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ERIC Number: EJ721405
Record Type: Journal
Publication Date: 2005-Nov
Pages: 14
Abstractor: Author
Reference Count: 4
ISSN: ISSN-0268-0939
Parental Choice, Social Class and Market Forces: The Consequences of Privatization of Public Services in Education
Bernal, Jose Luis
Journal of Education Policy, v20 n6 p779-792 Nov 2005
This paper is part of a research project into parental choice, social class and market forces carried out by a team in Zaragoza (Spain). The main objective was to evaluate parents' choice of school and the consequences this may produce in terms of social exclusion and inequality. Additionally, our aim was to determine whether certain populations, ethnic minorities, economically disadvantaged groups and immigrants, are concentrated in the same schools. The methodology was ethnographic. We studied 13 private and public schools in Zaragoza, in which 40 students carried out research for 5 months, using interviews, observations and document analysis. The interviews were fully transcribed and analysed using a Straussian methodology. We found three micro-markets, varying according to different socio-cultural factors, that share the patterns of an "old and stable" market. This kind of market does not work strictly under the rules of the marketplace, where there is tough competition between schools. However, its outcomes are similar. This "old and stable" market is a mechanism of social class reproduction. The middle and upper classes go to private schools, while ethnic minorities, economically disadvantaged groups and immigrants attend the public sector. The parents' expectations, experiences and ideology play a key role in the marketplace, as well as in the several micro-markets. Middle class families have more chances to choose a school, due to greater resources and cultural status. Among several conclusions I emphasize that a market system is not necessary for social inequalities to take place. It will occur when the possibility of choice arises. The middle class are favoured under current circumstances, while the working class are disadvantaged. What are the prospects of disadvantaged classes if a market system is developed, with full freedom of choice being promoted and no compensatory actions carried out? Everybody would have the same rights, but would everyone enjoy the same conditions or possibilities? It is possible to predict that the struggle between a public education monopoly and a market system will produce greater differences between social classes. In fact, these policies could provoke a decline of the public school in Spain.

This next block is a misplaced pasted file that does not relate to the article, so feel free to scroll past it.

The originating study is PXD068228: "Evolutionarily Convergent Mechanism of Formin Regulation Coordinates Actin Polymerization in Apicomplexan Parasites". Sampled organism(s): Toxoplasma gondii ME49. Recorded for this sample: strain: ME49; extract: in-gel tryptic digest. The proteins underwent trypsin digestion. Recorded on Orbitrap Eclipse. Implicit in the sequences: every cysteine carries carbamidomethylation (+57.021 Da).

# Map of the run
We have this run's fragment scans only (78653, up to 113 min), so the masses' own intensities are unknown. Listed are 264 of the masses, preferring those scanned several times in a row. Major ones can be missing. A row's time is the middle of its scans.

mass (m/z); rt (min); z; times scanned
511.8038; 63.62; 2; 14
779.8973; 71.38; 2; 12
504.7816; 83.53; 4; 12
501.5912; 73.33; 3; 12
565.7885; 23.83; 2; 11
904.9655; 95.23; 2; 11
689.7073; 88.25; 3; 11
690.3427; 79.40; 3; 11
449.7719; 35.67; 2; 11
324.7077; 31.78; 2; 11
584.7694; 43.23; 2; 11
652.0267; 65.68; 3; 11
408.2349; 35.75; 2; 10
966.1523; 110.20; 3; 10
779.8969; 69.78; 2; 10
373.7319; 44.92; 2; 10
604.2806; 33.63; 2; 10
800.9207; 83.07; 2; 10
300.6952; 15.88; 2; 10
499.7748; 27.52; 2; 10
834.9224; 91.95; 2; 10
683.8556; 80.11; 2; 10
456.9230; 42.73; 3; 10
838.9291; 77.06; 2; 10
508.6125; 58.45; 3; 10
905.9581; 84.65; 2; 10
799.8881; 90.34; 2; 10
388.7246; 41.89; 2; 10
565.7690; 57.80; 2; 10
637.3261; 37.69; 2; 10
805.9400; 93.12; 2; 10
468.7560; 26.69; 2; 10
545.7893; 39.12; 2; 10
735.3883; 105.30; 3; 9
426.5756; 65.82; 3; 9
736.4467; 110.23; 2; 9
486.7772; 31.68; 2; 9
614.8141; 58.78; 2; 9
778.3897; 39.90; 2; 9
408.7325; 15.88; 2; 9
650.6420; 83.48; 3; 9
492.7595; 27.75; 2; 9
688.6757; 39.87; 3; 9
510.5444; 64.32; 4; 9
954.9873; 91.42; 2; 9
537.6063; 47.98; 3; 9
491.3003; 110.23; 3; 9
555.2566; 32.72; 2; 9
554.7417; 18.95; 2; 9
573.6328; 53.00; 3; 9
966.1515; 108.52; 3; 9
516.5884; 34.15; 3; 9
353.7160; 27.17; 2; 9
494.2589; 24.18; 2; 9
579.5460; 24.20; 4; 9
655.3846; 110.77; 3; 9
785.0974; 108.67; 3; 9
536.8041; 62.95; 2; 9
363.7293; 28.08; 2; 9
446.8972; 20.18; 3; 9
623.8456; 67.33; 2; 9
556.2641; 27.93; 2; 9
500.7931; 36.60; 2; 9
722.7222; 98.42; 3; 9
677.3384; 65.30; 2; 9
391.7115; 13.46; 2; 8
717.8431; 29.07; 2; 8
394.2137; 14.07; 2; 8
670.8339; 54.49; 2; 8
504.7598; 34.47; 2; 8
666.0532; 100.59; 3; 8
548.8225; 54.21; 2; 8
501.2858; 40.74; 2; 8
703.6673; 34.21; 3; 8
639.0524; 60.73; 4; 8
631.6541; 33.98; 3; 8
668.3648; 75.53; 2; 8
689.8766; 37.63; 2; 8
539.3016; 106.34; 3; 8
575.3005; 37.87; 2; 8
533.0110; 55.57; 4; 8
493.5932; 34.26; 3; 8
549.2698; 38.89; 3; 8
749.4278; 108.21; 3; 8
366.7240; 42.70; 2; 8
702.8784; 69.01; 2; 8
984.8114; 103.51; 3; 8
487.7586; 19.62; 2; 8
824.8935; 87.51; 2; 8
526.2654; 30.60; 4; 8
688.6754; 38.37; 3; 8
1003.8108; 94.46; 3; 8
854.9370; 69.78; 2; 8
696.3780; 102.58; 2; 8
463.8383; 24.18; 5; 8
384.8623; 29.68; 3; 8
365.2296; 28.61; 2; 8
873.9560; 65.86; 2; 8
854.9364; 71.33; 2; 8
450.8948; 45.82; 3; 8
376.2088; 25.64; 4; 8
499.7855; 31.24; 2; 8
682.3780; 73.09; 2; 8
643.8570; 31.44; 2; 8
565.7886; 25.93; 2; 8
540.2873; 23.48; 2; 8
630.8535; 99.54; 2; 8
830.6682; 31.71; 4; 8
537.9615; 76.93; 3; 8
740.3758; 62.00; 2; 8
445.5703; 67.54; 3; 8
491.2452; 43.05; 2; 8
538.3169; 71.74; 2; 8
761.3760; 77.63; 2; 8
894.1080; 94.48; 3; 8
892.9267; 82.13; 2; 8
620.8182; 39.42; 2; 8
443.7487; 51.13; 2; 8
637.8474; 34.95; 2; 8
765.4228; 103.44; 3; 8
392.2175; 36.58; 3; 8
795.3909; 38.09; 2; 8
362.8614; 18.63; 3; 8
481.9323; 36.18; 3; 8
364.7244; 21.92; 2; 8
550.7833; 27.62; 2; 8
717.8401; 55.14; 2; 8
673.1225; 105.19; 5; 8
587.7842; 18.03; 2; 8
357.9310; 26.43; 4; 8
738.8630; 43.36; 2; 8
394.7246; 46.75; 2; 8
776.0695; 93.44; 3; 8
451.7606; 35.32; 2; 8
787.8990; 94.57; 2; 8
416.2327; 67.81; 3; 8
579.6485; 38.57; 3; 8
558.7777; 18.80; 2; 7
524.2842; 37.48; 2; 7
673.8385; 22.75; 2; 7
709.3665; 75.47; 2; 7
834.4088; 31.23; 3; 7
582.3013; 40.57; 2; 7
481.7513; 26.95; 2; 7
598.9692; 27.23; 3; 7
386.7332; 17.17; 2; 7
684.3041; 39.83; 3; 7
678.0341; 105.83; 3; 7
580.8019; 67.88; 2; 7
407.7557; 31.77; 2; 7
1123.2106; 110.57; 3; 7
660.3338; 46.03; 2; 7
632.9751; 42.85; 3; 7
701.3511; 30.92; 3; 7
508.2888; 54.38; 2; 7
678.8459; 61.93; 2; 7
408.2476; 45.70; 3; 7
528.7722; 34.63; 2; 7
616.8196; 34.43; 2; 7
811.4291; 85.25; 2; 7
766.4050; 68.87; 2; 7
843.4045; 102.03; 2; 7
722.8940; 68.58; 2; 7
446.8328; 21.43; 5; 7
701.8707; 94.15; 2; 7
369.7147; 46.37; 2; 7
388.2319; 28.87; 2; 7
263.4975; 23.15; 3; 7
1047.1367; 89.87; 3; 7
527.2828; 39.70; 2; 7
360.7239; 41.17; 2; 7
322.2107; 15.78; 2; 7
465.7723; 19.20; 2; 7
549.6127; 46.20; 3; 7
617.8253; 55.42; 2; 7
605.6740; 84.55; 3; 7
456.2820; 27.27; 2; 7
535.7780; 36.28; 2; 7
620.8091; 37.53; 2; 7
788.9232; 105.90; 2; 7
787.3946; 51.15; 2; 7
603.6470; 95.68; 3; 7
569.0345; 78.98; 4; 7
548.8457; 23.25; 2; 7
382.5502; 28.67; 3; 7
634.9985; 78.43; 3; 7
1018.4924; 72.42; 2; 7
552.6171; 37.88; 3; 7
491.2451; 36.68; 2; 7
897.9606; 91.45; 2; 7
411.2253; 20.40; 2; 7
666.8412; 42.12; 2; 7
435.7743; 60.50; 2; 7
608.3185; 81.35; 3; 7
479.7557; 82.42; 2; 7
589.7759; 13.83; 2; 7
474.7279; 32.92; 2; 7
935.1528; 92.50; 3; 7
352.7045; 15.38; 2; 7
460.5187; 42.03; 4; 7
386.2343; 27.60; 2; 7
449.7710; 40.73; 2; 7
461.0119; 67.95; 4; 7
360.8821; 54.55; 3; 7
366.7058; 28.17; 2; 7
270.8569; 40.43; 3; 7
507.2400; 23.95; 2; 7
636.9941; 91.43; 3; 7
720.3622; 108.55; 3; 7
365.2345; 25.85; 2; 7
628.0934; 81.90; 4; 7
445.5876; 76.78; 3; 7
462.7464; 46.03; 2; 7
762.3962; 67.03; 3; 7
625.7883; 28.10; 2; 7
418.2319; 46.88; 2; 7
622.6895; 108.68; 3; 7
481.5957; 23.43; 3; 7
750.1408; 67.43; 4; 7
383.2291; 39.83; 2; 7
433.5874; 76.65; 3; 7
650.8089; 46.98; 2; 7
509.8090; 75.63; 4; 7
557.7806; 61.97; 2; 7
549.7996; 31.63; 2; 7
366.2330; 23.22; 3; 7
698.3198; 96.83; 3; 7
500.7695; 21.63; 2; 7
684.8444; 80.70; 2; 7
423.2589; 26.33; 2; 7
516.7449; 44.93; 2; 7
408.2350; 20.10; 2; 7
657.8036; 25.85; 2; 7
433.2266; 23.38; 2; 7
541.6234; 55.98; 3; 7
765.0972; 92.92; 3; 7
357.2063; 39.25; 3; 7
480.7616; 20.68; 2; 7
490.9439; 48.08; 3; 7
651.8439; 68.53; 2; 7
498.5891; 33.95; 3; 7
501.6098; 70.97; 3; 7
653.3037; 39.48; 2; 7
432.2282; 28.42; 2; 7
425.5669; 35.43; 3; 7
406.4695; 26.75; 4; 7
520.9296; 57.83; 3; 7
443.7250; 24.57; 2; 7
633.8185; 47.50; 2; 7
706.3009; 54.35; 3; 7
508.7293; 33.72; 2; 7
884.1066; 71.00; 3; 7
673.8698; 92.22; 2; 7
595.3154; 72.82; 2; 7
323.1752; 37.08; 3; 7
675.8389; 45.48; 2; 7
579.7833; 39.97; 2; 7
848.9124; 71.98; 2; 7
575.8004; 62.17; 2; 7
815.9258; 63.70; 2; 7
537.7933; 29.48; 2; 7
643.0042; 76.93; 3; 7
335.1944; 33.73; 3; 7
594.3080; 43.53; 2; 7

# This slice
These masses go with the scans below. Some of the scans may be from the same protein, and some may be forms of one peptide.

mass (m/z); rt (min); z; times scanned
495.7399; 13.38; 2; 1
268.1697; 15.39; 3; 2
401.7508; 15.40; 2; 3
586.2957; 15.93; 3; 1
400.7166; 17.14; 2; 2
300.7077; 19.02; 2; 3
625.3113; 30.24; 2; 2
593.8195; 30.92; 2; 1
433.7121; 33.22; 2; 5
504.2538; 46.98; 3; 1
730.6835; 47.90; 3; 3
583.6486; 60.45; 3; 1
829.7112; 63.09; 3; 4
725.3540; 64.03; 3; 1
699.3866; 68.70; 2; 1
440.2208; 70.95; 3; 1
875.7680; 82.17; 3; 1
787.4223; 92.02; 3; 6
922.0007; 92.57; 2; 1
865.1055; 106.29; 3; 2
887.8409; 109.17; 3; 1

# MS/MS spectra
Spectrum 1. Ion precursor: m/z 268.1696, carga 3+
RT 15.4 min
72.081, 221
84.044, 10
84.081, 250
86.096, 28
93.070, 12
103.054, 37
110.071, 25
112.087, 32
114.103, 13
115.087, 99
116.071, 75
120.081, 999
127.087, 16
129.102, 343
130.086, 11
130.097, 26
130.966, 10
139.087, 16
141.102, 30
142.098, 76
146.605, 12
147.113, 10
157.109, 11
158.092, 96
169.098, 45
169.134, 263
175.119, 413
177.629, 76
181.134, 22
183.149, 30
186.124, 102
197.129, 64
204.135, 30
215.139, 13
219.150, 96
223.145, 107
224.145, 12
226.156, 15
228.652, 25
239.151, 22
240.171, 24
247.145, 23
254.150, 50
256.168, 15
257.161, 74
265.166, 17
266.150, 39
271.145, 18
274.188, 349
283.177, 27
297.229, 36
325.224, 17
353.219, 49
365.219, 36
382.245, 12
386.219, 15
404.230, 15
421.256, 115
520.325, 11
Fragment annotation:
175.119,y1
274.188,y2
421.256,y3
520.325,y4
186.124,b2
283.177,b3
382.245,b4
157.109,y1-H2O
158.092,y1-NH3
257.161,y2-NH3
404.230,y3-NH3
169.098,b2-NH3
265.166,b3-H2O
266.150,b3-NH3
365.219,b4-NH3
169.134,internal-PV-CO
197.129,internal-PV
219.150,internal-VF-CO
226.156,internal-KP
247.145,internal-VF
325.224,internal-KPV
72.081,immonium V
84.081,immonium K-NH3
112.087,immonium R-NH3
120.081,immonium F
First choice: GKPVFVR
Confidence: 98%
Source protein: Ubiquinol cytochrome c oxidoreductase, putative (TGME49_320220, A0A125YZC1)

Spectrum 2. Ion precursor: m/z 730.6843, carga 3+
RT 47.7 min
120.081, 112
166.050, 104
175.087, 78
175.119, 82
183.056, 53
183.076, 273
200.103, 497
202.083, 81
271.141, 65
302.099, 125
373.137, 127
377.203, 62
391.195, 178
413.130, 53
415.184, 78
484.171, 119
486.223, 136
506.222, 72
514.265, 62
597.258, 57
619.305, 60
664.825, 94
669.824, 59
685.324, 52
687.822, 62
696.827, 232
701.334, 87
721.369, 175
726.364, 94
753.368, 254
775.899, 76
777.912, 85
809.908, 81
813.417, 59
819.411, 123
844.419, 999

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Publication Type: Journal Articles; Reports - Evaluative
Education Level: Elementary Secondary Education
Audience: N/A
Language: English
Sponsor: N/A
Authoring Institution: N/A
Identifiers - Location: Spain